Stuck in our concrete box cities, we can sometimes forget just how complex the natural world is, but from the perspective of a foraging bumblebee, it's a convoluted three-dimensional maze. Whether negotiating a tree's foliage or waving grass in a meadow, bumblebees constantly have to deal with clutter in their surroundings, ‘[But] we still know relatively little about how insects and flying animals generally deal with complex natural environments’, says James Crall from Harvard University, USA. Intrigued by the challenges that these intrepid insects encounter on a daily basis, Crall and his colleagues, Sridhar Ravi, Andrew Mountcastle and Stacey Combes decided to find out which factors restrict bumble bees as they manoeuvre past obstacles and how much their size affected their manoeuvrability.
‘During previous research we found that… bees tend to move more laterally than vertically,’ explains Crall, so the team designed two flight tunnels – one with horizontal obstacles that forced the insects to fly a wavy up-and-down path through the obstructions and a second with vertical structures that forced them to dodge from side to side – to test their horizontal versus their vertical manoeuvrability. Although Crall admits that wrangling the bees was even trickier: ‘It's always a challenge to get regular, natural flight behaviour out of insects in laboratory environments’, he shrugs. But then the team placed the tunnel between the bee's hive and the outside world, forcing them to negotiate the obstacles every time they went foraging.
Once everything was in place, Crall began filming the insects’ manoeuvres in three dimensions with a pair of high-speed video cameras before analysing the complex flight paths. However, the team was surprised when their theory that the bees were more agile dodging sideways than vertically did not hold out. Explaining that the bees’ main goal is to use as little energy as possible while foraging, Crall used the length of time that it took the insects to complete the route as a measure of each individual's performance: ‘as they would say, “time is honey”’, he chuckles. However the bees were no more speedy negotiating obstacles when they had to swerve from side to side, than when weaving up and down.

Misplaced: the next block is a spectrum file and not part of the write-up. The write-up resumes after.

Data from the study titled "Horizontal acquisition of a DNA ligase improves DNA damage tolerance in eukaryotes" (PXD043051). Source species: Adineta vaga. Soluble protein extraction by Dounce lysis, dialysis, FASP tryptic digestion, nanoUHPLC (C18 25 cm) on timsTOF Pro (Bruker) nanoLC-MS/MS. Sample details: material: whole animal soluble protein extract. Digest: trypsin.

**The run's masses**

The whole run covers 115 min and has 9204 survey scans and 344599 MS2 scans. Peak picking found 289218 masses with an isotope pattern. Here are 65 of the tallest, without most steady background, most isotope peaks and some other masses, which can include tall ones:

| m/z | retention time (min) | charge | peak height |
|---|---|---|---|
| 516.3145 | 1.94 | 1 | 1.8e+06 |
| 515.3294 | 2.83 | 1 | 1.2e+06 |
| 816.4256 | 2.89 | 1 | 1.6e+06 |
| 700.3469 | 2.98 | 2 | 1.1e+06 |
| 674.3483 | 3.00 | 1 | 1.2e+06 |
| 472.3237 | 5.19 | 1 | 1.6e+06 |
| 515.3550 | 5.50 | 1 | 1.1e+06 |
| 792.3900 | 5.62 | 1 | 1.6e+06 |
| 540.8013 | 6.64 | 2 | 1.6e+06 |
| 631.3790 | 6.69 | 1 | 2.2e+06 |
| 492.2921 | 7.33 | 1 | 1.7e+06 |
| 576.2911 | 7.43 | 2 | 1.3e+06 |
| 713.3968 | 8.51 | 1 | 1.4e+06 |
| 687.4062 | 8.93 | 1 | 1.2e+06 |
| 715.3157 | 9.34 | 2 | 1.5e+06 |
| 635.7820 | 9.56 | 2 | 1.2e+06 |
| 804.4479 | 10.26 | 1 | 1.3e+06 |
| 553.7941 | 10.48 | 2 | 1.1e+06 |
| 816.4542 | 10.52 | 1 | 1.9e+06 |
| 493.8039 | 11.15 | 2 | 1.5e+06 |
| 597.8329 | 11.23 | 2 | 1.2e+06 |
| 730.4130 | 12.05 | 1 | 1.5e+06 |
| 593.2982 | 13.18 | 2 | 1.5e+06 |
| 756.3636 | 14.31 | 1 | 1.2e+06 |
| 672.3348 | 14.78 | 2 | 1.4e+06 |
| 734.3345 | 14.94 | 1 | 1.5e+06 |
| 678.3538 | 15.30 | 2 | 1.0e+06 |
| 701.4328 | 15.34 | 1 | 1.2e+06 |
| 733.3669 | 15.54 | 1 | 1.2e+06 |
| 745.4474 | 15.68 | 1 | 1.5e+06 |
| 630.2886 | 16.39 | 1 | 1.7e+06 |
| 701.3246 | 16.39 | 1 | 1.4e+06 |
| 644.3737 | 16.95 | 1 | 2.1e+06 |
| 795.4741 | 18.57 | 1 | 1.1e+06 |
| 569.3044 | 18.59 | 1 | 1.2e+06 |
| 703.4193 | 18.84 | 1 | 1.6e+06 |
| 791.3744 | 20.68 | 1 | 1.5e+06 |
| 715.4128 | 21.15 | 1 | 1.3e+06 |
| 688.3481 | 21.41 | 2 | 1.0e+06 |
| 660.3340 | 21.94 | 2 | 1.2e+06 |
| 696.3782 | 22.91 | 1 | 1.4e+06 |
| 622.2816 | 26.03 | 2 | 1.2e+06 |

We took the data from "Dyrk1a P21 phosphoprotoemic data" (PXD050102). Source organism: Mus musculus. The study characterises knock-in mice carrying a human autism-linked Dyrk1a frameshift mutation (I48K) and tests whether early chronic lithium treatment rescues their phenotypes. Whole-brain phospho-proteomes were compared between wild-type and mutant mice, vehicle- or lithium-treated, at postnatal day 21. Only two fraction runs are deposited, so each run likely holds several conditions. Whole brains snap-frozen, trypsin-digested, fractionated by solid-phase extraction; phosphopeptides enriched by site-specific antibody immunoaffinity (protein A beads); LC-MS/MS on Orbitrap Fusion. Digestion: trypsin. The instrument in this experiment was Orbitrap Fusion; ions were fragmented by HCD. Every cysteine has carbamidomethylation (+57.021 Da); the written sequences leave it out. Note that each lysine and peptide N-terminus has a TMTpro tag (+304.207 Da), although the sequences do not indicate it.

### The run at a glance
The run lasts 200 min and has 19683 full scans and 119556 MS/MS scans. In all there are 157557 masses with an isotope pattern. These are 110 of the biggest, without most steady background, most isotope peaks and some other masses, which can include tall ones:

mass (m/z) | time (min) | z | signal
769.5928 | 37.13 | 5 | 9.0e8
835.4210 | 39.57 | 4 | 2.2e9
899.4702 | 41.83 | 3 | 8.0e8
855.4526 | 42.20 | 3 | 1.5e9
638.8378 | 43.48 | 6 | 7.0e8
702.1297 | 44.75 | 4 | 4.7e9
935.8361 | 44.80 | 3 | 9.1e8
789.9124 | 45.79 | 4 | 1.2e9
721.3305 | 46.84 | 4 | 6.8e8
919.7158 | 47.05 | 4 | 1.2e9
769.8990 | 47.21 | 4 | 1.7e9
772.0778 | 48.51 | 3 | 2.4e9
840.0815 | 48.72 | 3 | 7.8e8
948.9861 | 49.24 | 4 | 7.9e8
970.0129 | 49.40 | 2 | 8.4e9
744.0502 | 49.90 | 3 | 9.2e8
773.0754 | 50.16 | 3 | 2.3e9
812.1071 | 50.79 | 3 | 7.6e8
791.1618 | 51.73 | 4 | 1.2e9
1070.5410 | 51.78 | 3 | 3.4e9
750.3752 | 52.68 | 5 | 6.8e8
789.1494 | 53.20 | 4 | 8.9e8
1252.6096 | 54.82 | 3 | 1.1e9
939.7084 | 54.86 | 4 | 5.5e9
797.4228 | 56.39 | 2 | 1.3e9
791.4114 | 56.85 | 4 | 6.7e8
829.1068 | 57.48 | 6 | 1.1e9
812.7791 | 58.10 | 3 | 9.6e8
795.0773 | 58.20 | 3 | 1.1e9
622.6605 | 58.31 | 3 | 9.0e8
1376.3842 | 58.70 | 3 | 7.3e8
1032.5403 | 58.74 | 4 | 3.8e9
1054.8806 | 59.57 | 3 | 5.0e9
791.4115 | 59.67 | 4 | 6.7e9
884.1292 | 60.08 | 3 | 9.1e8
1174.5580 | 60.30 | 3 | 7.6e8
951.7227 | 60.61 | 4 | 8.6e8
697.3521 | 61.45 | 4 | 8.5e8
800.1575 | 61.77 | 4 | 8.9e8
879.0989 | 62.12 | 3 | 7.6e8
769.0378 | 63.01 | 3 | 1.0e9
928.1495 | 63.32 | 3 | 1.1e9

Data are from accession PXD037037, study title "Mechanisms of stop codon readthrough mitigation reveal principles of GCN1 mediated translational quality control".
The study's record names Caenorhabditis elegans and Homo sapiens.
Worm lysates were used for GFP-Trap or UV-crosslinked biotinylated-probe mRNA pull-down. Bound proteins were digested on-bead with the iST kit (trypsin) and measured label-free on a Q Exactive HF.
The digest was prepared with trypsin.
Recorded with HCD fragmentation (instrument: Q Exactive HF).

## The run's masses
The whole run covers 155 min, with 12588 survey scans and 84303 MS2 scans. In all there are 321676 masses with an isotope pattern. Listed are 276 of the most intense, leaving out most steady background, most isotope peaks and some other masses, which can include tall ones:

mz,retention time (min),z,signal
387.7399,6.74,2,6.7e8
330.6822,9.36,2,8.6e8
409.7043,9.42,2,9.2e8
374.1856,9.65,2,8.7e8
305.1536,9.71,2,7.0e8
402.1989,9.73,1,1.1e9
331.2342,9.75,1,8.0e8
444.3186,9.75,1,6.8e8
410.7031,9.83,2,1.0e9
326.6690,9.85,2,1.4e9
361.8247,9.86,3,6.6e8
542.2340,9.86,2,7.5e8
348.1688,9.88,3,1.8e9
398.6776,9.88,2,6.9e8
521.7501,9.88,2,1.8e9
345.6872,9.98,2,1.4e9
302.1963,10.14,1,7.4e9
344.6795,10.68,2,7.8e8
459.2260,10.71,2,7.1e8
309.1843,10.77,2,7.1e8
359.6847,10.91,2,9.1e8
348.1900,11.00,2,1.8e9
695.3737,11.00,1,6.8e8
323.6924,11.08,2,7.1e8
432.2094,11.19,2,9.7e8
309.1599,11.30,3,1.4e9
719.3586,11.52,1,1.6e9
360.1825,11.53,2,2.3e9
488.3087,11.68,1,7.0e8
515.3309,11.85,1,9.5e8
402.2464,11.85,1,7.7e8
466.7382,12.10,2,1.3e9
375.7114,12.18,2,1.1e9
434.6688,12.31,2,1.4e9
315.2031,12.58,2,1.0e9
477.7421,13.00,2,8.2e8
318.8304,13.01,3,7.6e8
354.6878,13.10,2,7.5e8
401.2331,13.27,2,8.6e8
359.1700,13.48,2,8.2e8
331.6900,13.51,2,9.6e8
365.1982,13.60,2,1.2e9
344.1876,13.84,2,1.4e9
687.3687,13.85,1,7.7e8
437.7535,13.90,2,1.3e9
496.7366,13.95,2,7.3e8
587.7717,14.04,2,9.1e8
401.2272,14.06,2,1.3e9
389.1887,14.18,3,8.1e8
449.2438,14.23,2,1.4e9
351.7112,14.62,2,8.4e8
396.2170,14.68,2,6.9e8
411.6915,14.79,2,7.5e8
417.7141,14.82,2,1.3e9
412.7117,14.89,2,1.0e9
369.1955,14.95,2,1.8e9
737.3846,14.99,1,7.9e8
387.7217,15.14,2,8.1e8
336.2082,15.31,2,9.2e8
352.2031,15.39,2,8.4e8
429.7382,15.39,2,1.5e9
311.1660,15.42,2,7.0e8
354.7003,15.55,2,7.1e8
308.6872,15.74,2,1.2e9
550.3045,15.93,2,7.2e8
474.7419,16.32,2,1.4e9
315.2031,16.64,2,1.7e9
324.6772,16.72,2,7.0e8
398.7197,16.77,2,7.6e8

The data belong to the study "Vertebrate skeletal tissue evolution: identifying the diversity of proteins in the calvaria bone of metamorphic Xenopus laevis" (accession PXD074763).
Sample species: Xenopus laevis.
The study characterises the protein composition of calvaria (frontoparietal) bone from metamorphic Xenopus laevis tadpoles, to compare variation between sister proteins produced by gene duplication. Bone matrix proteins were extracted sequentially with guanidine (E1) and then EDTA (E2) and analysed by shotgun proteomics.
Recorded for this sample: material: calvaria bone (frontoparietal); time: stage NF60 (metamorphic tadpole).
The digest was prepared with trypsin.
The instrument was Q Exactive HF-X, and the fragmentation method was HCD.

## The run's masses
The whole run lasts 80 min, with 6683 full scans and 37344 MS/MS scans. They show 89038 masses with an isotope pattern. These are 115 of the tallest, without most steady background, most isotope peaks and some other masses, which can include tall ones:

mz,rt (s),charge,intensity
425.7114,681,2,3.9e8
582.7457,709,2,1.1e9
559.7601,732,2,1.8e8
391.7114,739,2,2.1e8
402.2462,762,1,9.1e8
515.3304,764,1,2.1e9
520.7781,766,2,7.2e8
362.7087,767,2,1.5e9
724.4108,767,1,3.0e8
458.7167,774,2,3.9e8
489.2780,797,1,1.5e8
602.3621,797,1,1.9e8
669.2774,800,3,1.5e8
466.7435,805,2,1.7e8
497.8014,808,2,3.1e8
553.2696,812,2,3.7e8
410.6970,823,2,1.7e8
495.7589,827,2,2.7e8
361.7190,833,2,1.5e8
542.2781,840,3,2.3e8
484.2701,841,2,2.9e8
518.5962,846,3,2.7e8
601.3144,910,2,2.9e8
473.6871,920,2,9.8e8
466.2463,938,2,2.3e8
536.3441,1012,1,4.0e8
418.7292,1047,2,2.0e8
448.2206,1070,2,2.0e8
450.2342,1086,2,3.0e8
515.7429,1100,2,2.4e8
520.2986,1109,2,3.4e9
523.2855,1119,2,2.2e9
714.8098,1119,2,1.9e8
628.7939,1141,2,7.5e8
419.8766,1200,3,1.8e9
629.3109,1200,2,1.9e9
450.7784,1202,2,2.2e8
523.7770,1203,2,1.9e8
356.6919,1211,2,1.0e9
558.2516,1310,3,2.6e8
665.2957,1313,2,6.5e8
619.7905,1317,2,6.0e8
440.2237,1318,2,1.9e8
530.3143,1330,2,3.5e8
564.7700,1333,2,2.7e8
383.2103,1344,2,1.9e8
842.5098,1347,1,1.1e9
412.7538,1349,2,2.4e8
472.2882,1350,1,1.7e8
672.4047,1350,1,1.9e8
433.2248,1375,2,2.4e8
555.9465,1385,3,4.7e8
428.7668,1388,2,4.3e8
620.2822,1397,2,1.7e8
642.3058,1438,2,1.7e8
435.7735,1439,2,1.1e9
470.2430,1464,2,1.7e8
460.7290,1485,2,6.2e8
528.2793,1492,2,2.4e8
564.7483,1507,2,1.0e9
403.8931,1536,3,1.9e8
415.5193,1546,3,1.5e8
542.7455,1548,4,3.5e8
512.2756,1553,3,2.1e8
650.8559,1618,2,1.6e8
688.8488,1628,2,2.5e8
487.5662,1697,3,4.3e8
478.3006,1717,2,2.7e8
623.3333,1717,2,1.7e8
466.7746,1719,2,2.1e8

Crall also recorded the insects’ maximum acceleration, the curviness of the path that they followed and the number of times that they had to back-up and take another run past an obstruction to avoid a collision as they swerved along the tunnel. However, the bee's ability to accelerate hard didn't improve their transit time and larger bees seemed to bumble along more slowly than their smaller nest-mates; they chose a more cautious approach, taking pains to avoid collisions by backing away from objects before negotiating them and giving obstacles a wider berth.
‘Bumblebees are probably performing well below their mechanical and physiological limits in order to minimize collision risk’, says Crall, adding, ‘This probably makes sense, since in natural environments flying animals are balancing a lot of constraints, such as risk of collision, predation, navigational and sensory challenges’. And now Crall is keen to find out whether the bumblebee's performance improves with familiarity. ‘Maybe as bees learn an environment better, they fly through it faster and faster until they eventually become limited by acceleration’, he says.